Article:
Rice and Grealish got away but Ireland have reaped benefits of English players
Rules mean players can switch even after winning caps but Ireland can’t complain
England’s Jack Grealish is expected to play against Ireland on Thursday. Photo Gareth Copley/AFP via Getty Images
That old line about FAI standing for ‘Find An Irishman’ has taken on a new twist of late. Stephen Kenny has to deal with so many withdrawals these days that barely a stone is left unturned in the search for replacements who are in some sort of shape to travel then play. Jonny Hayes, Derrick Williams and Shane Long all had to decline late call ups in recent days, the manager revealed on Wednesday.
The options would be wider but for the number of previously eligible players who might be line out for the home side at Wembley. Michael Keane, Reece James and Jack Grealish are all expected to start for England on Thursday evening while Declan Rice, Harry Kane and 17-year-old Jude Bellingham are all included in the current squad. Three of the six, of course, did previously play for Ireland.
The hope is, in these situations, that they all end up where their heart is but there is clearly some calculating to be done. Kenny reinforced the notion this week that Leeds striker Patrick Bamford, who played underage football for both countries, is holding out now for a senior England cap. On current form, he must be in with some sort of shout although there are only so many places for out and out strikers these days and Harry Kane looks like being around for a while.
Such are Gareth Southgate’s options, indeed, that the English striker with fractionally the best numbers in the Premier League this season, Jamie Vardy, is being allowed to use the international break to rest up. Bamford might yet be left to wonder what he missed out on just as Grealish might still just speculate the odd time on how many caps he would have won with Ireland by now. Two certainly doesn’t seem a great return on his talent.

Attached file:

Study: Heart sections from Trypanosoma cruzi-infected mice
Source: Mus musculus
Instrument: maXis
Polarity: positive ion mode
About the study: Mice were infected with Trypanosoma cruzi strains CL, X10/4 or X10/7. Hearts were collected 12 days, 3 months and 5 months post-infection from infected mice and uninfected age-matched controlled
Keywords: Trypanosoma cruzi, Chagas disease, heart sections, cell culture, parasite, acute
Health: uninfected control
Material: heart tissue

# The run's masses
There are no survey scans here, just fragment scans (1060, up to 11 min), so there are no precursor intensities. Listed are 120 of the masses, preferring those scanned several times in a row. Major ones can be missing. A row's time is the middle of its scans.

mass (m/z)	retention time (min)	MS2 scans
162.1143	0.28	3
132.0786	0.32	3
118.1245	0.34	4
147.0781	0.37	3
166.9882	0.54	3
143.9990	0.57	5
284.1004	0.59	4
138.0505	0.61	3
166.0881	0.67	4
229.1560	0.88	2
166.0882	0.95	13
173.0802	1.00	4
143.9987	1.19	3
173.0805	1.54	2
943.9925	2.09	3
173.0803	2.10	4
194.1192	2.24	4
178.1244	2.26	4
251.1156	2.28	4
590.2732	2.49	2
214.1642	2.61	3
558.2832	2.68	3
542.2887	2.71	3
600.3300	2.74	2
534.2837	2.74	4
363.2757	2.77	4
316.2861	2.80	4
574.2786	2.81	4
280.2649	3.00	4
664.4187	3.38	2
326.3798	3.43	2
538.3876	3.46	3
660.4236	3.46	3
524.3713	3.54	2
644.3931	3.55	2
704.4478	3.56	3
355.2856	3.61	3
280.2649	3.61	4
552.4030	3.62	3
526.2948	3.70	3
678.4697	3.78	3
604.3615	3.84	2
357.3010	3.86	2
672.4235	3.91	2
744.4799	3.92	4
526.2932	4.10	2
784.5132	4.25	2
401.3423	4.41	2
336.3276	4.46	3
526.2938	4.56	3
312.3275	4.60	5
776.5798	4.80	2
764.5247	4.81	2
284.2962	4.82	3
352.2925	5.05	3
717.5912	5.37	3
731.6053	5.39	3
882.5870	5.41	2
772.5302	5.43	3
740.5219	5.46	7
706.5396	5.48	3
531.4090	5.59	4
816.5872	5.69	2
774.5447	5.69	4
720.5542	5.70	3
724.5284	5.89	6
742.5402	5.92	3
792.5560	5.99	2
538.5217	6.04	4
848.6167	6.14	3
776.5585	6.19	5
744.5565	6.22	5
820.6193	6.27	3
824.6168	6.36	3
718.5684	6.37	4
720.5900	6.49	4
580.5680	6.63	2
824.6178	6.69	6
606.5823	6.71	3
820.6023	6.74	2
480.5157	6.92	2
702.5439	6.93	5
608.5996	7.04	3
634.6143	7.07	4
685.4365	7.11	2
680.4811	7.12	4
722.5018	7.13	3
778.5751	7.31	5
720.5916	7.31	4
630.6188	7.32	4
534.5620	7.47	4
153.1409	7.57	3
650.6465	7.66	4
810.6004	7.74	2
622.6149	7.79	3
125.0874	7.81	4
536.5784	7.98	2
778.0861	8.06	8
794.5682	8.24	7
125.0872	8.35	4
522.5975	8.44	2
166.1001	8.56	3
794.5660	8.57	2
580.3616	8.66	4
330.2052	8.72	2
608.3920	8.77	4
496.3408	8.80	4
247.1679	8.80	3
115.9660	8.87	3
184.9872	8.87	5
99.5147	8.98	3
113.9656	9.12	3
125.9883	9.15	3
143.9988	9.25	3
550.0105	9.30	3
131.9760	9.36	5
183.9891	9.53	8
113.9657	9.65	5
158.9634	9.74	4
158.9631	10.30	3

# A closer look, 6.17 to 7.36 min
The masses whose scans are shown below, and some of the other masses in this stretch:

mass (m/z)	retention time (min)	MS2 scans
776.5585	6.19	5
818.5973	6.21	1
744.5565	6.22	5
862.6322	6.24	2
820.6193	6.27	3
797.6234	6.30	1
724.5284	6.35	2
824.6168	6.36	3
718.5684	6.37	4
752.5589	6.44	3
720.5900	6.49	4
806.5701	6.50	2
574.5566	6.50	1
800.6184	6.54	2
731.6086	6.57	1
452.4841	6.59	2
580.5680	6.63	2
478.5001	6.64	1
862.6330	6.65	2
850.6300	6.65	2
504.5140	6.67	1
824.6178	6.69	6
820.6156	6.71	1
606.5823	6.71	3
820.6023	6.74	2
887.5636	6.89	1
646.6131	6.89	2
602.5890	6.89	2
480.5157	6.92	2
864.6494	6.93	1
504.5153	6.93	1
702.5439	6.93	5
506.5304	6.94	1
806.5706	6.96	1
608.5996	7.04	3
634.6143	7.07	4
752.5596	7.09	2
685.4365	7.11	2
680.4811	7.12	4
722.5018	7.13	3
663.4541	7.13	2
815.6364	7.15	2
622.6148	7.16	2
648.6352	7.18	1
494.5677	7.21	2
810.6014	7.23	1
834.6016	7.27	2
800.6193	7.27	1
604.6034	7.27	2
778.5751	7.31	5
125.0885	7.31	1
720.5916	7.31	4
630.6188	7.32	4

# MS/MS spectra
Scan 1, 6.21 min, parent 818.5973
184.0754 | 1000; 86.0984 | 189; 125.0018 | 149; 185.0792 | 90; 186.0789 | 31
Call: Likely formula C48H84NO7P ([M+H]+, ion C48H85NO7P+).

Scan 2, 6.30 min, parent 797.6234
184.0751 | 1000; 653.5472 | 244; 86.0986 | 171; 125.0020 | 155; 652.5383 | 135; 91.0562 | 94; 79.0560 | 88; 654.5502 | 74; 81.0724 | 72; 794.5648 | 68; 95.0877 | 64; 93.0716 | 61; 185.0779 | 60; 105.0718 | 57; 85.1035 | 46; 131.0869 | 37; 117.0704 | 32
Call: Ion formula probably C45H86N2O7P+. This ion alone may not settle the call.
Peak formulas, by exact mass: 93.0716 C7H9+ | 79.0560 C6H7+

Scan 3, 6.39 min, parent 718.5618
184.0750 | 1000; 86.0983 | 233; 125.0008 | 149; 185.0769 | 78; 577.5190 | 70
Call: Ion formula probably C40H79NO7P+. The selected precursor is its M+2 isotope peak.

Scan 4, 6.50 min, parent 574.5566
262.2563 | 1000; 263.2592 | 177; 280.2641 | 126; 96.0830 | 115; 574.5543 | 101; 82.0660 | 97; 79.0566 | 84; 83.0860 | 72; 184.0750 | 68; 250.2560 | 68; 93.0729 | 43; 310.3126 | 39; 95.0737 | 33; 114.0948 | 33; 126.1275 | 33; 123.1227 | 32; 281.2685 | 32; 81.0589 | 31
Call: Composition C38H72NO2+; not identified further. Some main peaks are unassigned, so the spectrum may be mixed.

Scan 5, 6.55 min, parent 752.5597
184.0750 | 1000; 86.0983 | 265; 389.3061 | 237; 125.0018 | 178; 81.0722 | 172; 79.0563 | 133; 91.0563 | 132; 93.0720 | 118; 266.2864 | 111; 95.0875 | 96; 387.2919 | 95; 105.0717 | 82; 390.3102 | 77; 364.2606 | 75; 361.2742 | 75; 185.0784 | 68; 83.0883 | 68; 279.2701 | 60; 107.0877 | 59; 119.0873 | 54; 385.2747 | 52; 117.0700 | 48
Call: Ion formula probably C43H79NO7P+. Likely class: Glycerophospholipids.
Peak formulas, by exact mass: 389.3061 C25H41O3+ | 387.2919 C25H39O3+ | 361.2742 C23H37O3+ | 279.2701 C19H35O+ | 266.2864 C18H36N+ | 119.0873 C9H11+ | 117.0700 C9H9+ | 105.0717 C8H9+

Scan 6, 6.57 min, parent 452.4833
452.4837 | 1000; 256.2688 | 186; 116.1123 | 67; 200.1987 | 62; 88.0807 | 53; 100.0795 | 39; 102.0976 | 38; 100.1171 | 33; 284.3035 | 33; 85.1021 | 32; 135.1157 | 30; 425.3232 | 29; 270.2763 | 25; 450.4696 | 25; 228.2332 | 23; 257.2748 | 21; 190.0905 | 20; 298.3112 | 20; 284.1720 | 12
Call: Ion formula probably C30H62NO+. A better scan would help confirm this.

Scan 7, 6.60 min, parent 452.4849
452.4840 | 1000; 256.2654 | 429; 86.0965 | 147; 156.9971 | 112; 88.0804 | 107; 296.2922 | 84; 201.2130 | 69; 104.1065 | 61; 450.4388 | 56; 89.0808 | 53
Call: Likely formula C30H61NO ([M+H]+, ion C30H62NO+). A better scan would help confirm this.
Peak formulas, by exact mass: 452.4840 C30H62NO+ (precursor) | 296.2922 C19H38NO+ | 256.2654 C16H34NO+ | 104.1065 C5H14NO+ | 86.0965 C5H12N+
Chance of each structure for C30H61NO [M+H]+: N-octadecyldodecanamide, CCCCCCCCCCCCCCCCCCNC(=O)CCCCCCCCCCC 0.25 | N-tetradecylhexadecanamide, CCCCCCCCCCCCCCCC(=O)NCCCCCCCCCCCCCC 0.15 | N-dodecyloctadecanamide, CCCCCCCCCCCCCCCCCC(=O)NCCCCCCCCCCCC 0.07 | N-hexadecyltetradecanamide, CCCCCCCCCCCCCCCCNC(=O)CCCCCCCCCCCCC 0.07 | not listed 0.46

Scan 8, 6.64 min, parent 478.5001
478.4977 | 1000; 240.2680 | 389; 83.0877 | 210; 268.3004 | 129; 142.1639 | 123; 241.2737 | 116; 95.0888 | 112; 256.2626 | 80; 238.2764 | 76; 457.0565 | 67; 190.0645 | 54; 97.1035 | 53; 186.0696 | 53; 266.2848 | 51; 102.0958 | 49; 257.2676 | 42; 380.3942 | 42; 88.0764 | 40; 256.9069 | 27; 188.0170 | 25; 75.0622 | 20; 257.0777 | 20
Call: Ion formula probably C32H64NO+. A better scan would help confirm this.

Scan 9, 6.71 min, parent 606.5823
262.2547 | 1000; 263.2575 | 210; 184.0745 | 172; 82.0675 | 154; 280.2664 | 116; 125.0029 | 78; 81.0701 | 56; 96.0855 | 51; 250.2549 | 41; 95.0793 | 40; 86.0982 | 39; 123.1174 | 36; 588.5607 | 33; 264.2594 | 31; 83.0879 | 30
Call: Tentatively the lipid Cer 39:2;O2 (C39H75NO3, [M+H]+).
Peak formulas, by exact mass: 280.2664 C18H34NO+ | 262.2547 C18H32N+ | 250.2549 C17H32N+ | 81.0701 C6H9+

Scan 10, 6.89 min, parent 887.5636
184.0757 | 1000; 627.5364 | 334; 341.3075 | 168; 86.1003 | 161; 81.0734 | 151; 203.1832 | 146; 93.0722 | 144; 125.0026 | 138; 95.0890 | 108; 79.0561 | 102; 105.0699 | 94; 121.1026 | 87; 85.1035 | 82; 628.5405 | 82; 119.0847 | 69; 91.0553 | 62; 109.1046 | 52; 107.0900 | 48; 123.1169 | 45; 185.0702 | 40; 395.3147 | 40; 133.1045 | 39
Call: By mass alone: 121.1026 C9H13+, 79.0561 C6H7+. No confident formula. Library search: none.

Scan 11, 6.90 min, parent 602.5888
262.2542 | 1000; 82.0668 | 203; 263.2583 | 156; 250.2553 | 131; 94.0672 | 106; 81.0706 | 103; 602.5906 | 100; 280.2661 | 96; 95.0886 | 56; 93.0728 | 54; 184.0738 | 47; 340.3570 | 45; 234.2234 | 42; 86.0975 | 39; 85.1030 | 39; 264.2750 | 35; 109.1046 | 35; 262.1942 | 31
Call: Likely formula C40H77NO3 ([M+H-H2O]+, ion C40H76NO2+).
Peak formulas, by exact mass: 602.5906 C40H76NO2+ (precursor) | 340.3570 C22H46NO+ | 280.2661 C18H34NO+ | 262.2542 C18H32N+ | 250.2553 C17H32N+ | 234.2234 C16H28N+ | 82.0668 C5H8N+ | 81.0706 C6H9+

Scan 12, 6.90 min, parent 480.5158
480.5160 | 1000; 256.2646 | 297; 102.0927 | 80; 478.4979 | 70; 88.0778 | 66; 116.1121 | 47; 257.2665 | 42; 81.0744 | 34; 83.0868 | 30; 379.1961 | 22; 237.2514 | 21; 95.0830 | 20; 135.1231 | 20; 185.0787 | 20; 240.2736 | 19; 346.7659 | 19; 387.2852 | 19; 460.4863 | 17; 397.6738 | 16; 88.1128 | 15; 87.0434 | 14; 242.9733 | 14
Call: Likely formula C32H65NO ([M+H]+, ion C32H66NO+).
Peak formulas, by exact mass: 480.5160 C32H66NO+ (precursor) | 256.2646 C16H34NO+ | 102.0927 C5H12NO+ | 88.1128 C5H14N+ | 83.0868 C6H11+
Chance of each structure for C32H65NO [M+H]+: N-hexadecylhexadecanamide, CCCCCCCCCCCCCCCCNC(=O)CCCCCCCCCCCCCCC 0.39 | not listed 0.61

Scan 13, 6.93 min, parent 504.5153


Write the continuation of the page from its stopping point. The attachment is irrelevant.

Southgate has suggested that the absence of a crowd from Wembley will probably take a little of the pressure off the Aston Villa midfielder but a lot else will be lost too. The underlying resentment that many fans feel in cases like his or, to an even greater extent, Rice’s, seems to provide a good portion of whatever makes the fixture special when tensions related to the violence and political situation in the North have eased.
Aaron Connolly was at pains before he was forced out of the squad through injury to make clear that the game was important to him – because playing for Ireland always is – but there was a hint of bewilderment in his reply when he was asked whether he had grown up dreaming of walking out at Wembley. He admitted that he simply didn’t understand some of the issues dating back to before he was born that have served to shape the rivalry.
Grealish and Callum Robinson, who were friends from the age of eight, used to play a form of knockabout game in back gardens and parks specifically called ‘Wembley’ because it was their dream to play there one day, according to their former team mate Jordan Graham in a piece with The Athletic.
It seems strange that that might have been a dream that Robinson would have been fulfilling while playing for Ireland but there are certainly managers who would have been happy to have used the prospect in a sales pitch if they thought a player who could be useful might come on board.
Ireland have done well out of the process, in any case, with just over 100 players born in Britain, including many of our most celebrated, who have played at this stage for the Republic of Ireland. That’s roughly 20 per cent of the total number of Ireland internationals over the past 100 years and around 40 per cent since the 1970s when it started to become common place.
The English FA has clearly sought to push back against rivals’ use of the process in recent years and this game is a stark reminder of the way the rules of engagement have shifted. Rice making his switch after playing three senior games for Ireland shows just how imperfect the rules still are but the 21-year-old is hardly to blame and, as the relentless search continues for the new ‘next big thing’ who is eligible to play for Ireland, neither the FAI nor anyone urging them has any real cause for complaint.